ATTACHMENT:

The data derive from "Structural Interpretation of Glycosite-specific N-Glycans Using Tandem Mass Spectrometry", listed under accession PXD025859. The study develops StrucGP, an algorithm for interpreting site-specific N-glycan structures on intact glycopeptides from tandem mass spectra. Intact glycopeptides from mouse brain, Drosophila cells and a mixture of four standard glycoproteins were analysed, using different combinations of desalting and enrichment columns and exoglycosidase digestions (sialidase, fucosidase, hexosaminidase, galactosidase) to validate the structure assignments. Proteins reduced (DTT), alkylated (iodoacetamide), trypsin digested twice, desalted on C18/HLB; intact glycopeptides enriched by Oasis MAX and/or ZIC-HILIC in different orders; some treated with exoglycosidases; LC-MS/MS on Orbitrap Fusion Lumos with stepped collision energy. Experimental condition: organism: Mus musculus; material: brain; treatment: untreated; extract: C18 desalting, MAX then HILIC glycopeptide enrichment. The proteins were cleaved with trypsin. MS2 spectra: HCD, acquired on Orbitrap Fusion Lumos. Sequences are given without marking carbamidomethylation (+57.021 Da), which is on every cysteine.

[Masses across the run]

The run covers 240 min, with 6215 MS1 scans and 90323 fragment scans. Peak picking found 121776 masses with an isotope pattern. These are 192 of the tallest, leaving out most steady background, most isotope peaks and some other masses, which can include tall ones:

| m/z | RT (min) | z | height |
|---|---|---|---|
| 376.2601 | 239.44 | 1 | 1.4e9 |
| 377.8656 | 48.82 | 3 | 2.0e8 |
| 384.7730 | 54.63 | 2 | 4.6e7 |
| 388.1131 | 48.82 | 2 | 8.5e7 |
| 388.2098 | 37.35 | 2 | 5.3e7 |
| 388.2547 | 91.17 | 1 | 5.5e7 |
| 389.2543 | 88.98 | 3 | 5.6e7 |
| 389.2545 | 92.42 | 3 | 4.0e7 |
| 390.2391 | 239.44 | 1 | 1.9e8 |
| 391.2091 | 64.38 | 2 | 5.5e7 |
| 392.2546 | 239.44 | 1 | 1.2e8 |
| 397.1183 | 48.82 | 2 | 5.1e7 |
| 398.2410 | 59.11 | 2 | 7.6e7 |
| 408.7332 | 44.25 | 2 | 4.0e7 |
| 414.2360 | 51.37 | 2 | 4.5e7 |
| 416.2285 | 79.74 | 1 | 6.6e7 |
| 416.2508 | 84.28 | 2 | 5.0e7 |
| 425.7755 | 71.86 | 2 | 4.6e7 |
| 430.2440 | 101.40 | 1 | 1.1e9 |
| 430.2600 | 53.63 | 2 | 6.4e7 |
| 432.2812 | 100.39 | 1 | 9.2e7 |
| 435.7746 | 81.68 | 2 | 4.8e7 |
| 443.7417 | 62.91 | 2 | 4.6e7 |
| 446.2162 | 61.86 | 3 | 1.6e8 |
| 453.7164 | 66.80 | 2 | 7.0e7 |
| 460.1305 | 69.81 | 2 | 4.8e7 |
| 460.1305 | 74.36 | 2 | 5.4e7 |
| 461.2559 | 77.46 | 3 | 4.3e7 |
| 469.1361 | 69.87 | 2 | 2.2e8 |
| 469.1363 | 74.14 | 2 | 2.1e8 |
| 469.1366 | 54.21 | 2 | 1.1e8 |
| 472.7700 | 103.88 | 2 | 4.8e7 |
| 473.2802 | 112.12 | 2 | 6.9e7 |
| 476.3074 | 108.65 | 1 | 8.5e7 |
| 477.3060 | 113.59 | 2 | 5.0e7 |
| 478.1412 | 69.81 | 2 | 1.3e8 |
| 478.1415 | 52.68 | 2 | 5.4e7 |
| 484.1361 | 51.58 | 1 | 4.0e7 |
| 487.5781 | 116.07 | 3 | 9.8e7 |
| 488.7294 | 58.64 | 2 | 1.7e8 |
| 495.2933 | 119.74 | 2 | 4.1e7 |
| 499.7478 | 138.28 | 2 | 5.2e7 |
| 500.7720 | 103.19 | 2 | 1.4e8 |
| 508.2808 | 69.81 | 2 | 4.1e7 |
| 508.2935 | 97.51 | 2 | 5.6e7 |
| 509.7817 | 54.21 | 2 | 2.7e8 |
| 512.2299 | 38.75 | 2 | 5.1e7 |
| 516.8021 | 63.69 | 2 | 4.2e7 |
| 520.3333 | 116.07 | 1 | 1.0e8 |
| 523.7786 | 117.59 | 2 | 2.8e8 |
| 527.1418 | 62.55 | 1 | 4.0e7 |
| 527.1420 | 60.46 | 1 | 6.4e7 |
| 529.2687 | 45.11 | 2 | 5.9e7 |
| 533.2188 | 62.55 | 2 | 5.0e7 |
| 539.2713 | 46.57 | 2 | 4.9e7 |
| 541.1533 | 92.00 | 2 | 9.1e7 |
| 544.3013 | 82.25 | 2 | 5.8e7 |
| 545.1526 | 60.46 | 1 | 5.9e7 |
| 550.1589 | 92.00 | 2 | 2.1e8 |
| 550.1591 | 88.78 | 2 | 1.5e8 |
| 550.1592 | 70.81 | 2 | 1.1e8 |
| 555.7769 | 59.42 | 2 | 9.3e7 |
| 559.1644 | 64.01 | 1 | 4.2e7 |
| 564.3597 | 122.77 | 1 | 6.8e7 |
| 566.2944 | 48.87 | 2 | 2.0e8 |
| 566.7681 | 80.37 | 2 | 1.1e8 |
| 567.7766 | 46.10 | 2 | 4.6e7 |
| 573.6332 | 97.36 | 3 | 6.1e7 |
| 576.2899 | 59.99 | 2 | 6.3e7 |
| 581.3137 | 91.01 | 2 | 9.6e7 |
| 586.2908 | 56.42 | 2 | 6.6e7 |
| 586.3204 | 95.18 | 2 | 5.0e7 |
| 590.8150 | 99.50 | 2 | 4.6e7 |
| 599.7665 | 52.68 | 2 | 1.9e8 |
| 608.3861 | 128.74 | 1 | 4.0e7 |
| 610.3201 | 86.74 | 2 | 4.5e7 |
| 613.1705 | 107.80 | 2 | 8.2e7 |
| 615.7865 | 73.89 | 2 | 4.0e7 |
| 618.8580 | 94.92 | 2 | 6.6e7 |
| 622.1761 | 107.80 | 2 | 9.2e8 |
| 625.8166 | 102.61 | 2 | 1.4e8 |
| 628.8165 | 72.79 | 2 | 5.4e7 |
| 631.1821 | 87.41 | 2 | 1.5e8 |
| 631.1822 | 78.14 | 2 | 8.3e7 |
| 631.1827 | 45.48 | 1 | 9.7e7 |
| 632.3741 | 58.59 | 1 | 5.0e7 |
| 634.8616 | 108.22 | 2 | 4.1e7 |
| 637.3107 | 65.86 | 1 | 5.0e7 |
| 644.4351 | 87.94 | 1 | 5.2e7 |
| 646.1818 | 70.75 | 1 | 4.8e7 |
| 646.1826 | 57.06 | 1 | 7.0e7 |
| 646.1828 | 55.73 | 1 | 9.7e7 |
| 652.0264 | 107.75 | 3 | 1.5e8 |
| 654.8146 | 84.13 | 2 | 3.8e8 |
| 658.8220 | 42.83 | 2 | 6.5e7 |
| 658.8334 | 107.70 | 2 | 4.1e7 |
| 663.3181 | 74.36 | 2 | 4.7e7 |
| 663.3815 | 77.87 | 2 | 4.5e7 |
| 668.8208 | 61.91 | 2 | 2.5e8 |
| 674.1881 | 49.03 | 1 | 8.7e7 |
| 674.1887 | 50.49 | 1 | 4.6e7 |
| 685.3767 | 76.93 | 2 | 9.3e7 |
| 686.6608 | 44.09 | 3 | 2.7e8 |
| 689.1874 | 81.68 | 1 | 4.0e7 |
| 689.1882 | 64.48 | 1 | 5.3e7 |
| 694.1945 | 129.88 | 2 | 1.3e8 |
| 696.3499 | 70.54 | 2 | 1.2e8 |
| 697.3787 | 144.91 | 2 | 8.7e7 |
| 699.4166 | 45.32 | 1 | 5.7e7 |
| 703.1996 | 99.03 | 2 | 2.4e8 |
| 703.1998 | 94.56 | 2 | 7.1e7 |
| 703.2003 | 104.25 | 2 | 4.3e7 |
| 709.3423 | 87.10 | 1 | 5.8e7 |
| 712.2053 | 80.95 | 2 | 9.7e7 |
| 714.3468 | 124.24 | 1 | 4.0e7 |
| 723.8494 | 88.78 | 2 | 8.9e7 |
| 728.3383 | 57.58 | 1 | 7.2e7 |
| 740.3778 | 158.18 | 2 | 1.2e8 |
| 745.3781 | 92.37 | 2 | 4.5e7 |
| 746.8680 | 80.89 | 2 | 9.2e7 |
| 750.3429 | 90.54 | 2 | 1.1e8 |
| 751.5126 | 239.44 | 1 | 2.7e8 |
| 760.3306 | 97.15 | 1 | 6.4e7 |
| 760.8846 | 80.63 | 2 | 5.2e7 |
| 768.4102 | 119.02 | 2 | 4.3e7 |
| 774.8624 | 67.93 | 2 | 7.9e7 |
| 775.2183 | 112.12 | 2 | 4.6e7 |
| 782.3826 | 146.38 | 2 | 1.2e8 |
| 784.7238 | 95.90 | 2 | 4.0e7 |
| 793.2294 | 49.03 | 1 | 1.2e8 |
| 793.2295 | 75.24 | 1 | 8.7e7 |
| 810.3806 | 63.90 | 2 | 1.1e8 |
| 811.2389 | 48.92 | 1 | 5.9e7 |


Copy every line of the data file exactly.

The data derive from "Structural Interpretation of Glycosite-specific N-Glycans Using Tandem Mass Spectrometry", listed under accession PXD025859. The study develops StrucGP, an algorithm for interpreting site-specific N-glycan structures on intact glycopeptides from tandem mass spectra. Intact glycopeptides from mouse brain, Drosophila cells and a mixture of four standard glycoproteins were analysed, using different combinations of desalting and enrichment columns and exoglycosidase digestions (sialidase, fucosidase, hexosaminidase, galactosidase) to validate the structure assignments. Proteins reduced (DTT), alkylated (iodoacetamide), trypsin digested twice, desalted on C18/HLB; intact glycopeptides enriched by Oasis MAX and/or ZIC-HILIC in different orders; some treated with exoglycosidases; LC-MS/MS on Orbitrap Fusion Lumos with stepped collision energy. Experimental condition: organism: Mus musculus; material: brain; treatment: untreated; extract: C18 desalting, MAX then HILIC glycopeptide enrichment. The proteins were cleaved with trypsin. MS2 spectra: HCD, acquired on Orbitrap Fusion Lumos. Sequences are given without marking carbamidomethylation (+57.021 Da), which is on every cysteine.

[Masses across the run]

The run covers 240 min, with 6215 MS1 scans and 90323 fragment scans. Peak picking found 121776 masses with an isotope pattern. These are 192 of the tallest, leaving out most steady background, most isotope peaks and some other masses, which can include tall ones:

| m/z | RT (min) | z | height |
|---|---|---|---|
| 376.2601 | 239.44 | 1 | 1.4e9 |
| 377.8656 | 48.82 | 3 | 2.0e8 |
| 384.7730 | 54.63 | 2 | 4.6e7 |
| 388.1131 | 48.82 | 2 | 8.5e7 |
| 388.2098 | 37.35 | 2 | 5.3e7 |
| 388.2547 | 91.17 | 1 | 5.5e7 |
| 389.2543 | 88.98 | 3 | 5.6e7 |
| 389.2545 | 92.42 | 3 | 4.0e7 |
| 390.2391 | 239.44 | 1 | 1.9e8 |
| 391.2091 | 64.38 | 2 | 5.5e7 |
| 392.2546 | 239.44 | 1 | 1.2e8 |
| 397.1183 | 48.82 | 2 | 5.1e7 |
| 398.2410 | 59.11 | 2 | 7.6e7 |
| 408.7332 | 44.25 | 2 | 4.0e7 |
| 414.2360 | 51.37 | 2 | 4.5e7 |
| 416.2285 | 79.74 | 1 | 6.6e7 |
| 416.2508 | 84.28 | 2 | 5.0e7 |
| 425.7755 | 71.86 | 2 | 4.6e7 |
| 430.2440 | 101.40 | 1 | 1.1e9 |
| 430.2600 | 53.63 | 2 | 6.4e7 |
| 432.2812 | 100.39 | 1 | 9.2e7 |
| 435.7746 | 81.68 | 2 | 4.8e7 |
| 443.7417 | 62.91 | 2 | 4.6e7 |
| 446.2162 | 61.86 | 3 | 1.6e8 |
| 453.7164 | 66.80 | 2 | 7.0e7 |
| 460.1305 | 69.81 | 2 | 4.8e7 |
| 460.1305 | 74.36 | 2 | 5.4e7 |
| 461.2559 | 77.46 | 3 | 4.3e7 |
| 469.1361 | 69.87 | 2 | 2.2e8 |
| 469.1363 | 74.14 | 2 | 2.1e8 |
| 469.1366 | 54.21 | 2 | 1.1e8 |
| 472.7700 | 103.88 | 2 | 4.8e7 |
| 473.2802 | 112.12 | 2 | 6.9e7 |
| 476.3074 | 108.65 | 1 | 8.5e7 |
| 477.3060 | 113.59 | 2 | 5.0e7 |
| 478.1412 | 69.81 | 2 | 1.3e8 |
| 478.1415 | 52.68 | 2 | 5.4e7 |
| 484.1361 | 51.58 | 1 | 4.0e7 |
| 487.5781 | 116.07 | 3 | 9.8e7 |
| 488.7294 | 58.64 | 2 | 1.7e8 |
| 495.2933 | 119.74 | 2 | 4.1e7 |
| 499.7478 | 138.28 | 2 | 5.2e7 |
| 500.7720 | 103.19 | 2 | 1.4e8 |
| 508.2808 | 69.81 | 2 | 4.1e7 |
| 508.2935 | 97.51 | 2 | 5.6e7 |
| 509.7817 | 54.21 | 2 | 2.7e8 |
| 512.2299 | 38.75 | 2 | 5.1e7 |
| 516.8021 | 63.69 | 2 | 4.2e7 |
| 520.3333 | 116.07 | 1 | 1.0e8 |
| 523.7786 | 117.59 | 2 | 2.8e8 |
| 527.1418 | 62.55 | 1 | 4.0e7 |
| 527.1420 | 60.46 | 1 | 6.4e7 |
| 529.2687 | 45.11 | 2 | 5.9e7 |
| 533.2188 | 62.55 | 2 | 5.0e7 |
| 539.2713 | 46.57 | 2 | 4.9e7 |
| 541.1533 | 92.00 | 2 | 9.1e7 |
| 544.3013 | 82.25 | 2 | 5.8e7 |
| 545.1526 | 60.46 | 1 | 5.9e7 |
| 550.1589 | 92.00 | 2 | 2.1e8 |
| 550.1591 | 88.78 | 2 | 1.5e8 |
| 550.1592 | 70.81 | 2 | 1.1e8 |
| 555.7769 | 59.42 | 2 | 9.3e7 |
| 559.1644 | 64.01 | 1 | 4.2e7 |
| 564.3597 | 122.77 | 1 | 6.8e7 |
| 566.2944 | 48.87 | 2 | 2.0e8 |
| 566.7681 | 80.37 | 2 | 1.1e8 |
| 567.7766 | 46.10 | 2 | 4.6e7 |
| 573.6332 | 97.36 | 3 | 6.1e7 |
| 576.2899 | 59.99 | 2 | 6.3e7 |
| 581.3137 | 91.01 | 2 | 9.6e7 |
| 586.2908 | 56.42 | 2 | 6.6e7 |
| 586.3204 | 95.18 | 2 | 5.0e7 |
| 590.8150 | 99.50 | 2 | 4.6e7 |
| 599.7665 | 52.68 | 2 | 1.9e8 |
| 608.3861 | 128.74 | 1 | 4.0e7 |
| 610.3201 | 86.74 | 2 | 4.5e7 |
| 613.1705 | 107.80 | 2 | 8.2e7 |
| 615.7865 | 73.89 | 2 | 4.0e7 |
| 618.8580 | 94.92 | 2 | 6.6e7 |
| 622.1761 | 107.80 | 2 | 9.2e8 |
| 625.8166 | 102.61 | 2 | 1.4e8 |
| 628.8165 | 72.79 | 2 | 5.4e7 |
| 631.1821 | 87.41 | 2 | 1.5e8 |
| 631.1822 | 78.14 | 2 | 8.3e7 |
| 631.1827 | 45.48 | 1 | 9.7e7 |
| 632.3741 | 58.59 | 1 | 5.0e7 |
| 634.8616 | 108.22 | 2 | 4.1e7 |
| 637.3107 | 65.86 | 1 | 5.0e7 |
| 644.4351 | 87.94 | 1 | 5.2e7 |
| 646.1818 | 70.75 | 1 | 4.8e7 |
| 646.1826 | 57.06 | 1 | 7.0e7 |
| 646.1828 | 55.73 | 1 | 9.7e7 |
| 652.0264 | 107.75 | 3 | 1.5e8 |
| 654.8146 | 84.13 | 2 | 3.8e8 |
| 658.8220 | 42.83 | 2 | 6.5e7 |
| 658.8334 | 107.70 | 2 | 4.1e7 |
| 663.3181 | 74.36 | 2 | 4.7e7 |
| 663.3815 | 77.87 | 2 | 4.5e7 |
| 668.8208 | 61.91 | 2 | 2.5e8 |
| 674.1881 | 49.03 | 1 | 8.7e7 |
| 674.1887 | 50.49 | 1 | 4.6e7 |
| 685.3767 | 76.93 | 2 | 9.3e7 |
| 686.6608 | 44.09 | 3 | 2.7e8 |
| 689.1874 | 81.68 | 1 | 4.0e7 |
| 689.1882 | 64.48 | 1 | 5.3e7 |
| 694.1945 | 129.88 | 2 | 1.3e8 |
| 696.3499 | 70.54 | 2 | 1.2e8 |
| 697.3787 | 144.91 | 2 | 8.7e7 |
| 699.4166 | 45.32 | 1 | 5.7e7 |
| 703.1996 | 99.03 | 2 | 2.4e8 |
| 703.1998 | 94.56 | 2 | 7.1e7 |
| 703.2003 | 104.25 | 2 | 4.3e7 |
| 709.3423 | 87.10 | 1 | 5.8e7 |
| 712.2053 | 80.95 | 2 | 9.7e7 |
| 714.3468 | 124.24 | 1 | 4.0e7 |
| 723.8494 | 88.78 | 2 | 8.9e7 |
| 728.3383 | 57.58 | 1 | 7.2e7 |
| 740.3778 | 158.18 | 2 | 1.2e8 |
| 745.3781 | 92.37 | 2 | 4.5e7 |
| 746.8680 | 80.89 | 2 | 9.2e7 |
| 750.3429 | 90.54 | 2 | 1.1e8 |
| 751.5126 | 239.44 | 1 | 2.7e8 |
| 760.3306 | 97.15 | 1 | 6.4e7 |
| 760.8846 | 80.63 | 2 | 5.2e7 |
| 768.4102 | 119.02 | 2 | 4.3e7 |
| 774.8624 | 67.93 | 2 | 7.9e7 |
| 775.2183 | 112.12 | 2 | 4.6e7 |
| 782.3826 | 146.38 | 2 | 1.2e8 |
| 784.7238 | 95.90 | 2 | 4.0e7 |
| 793.2294 | 49.03 | 1 | 1.2e8 |
| 793.2295 | 75.24 | 1 | 8.7e7 |
| 810.3806 | 63.90 | 2 | 1.1e8 |
| 811.2389 | 48.92 | 1 | 5.9e7 |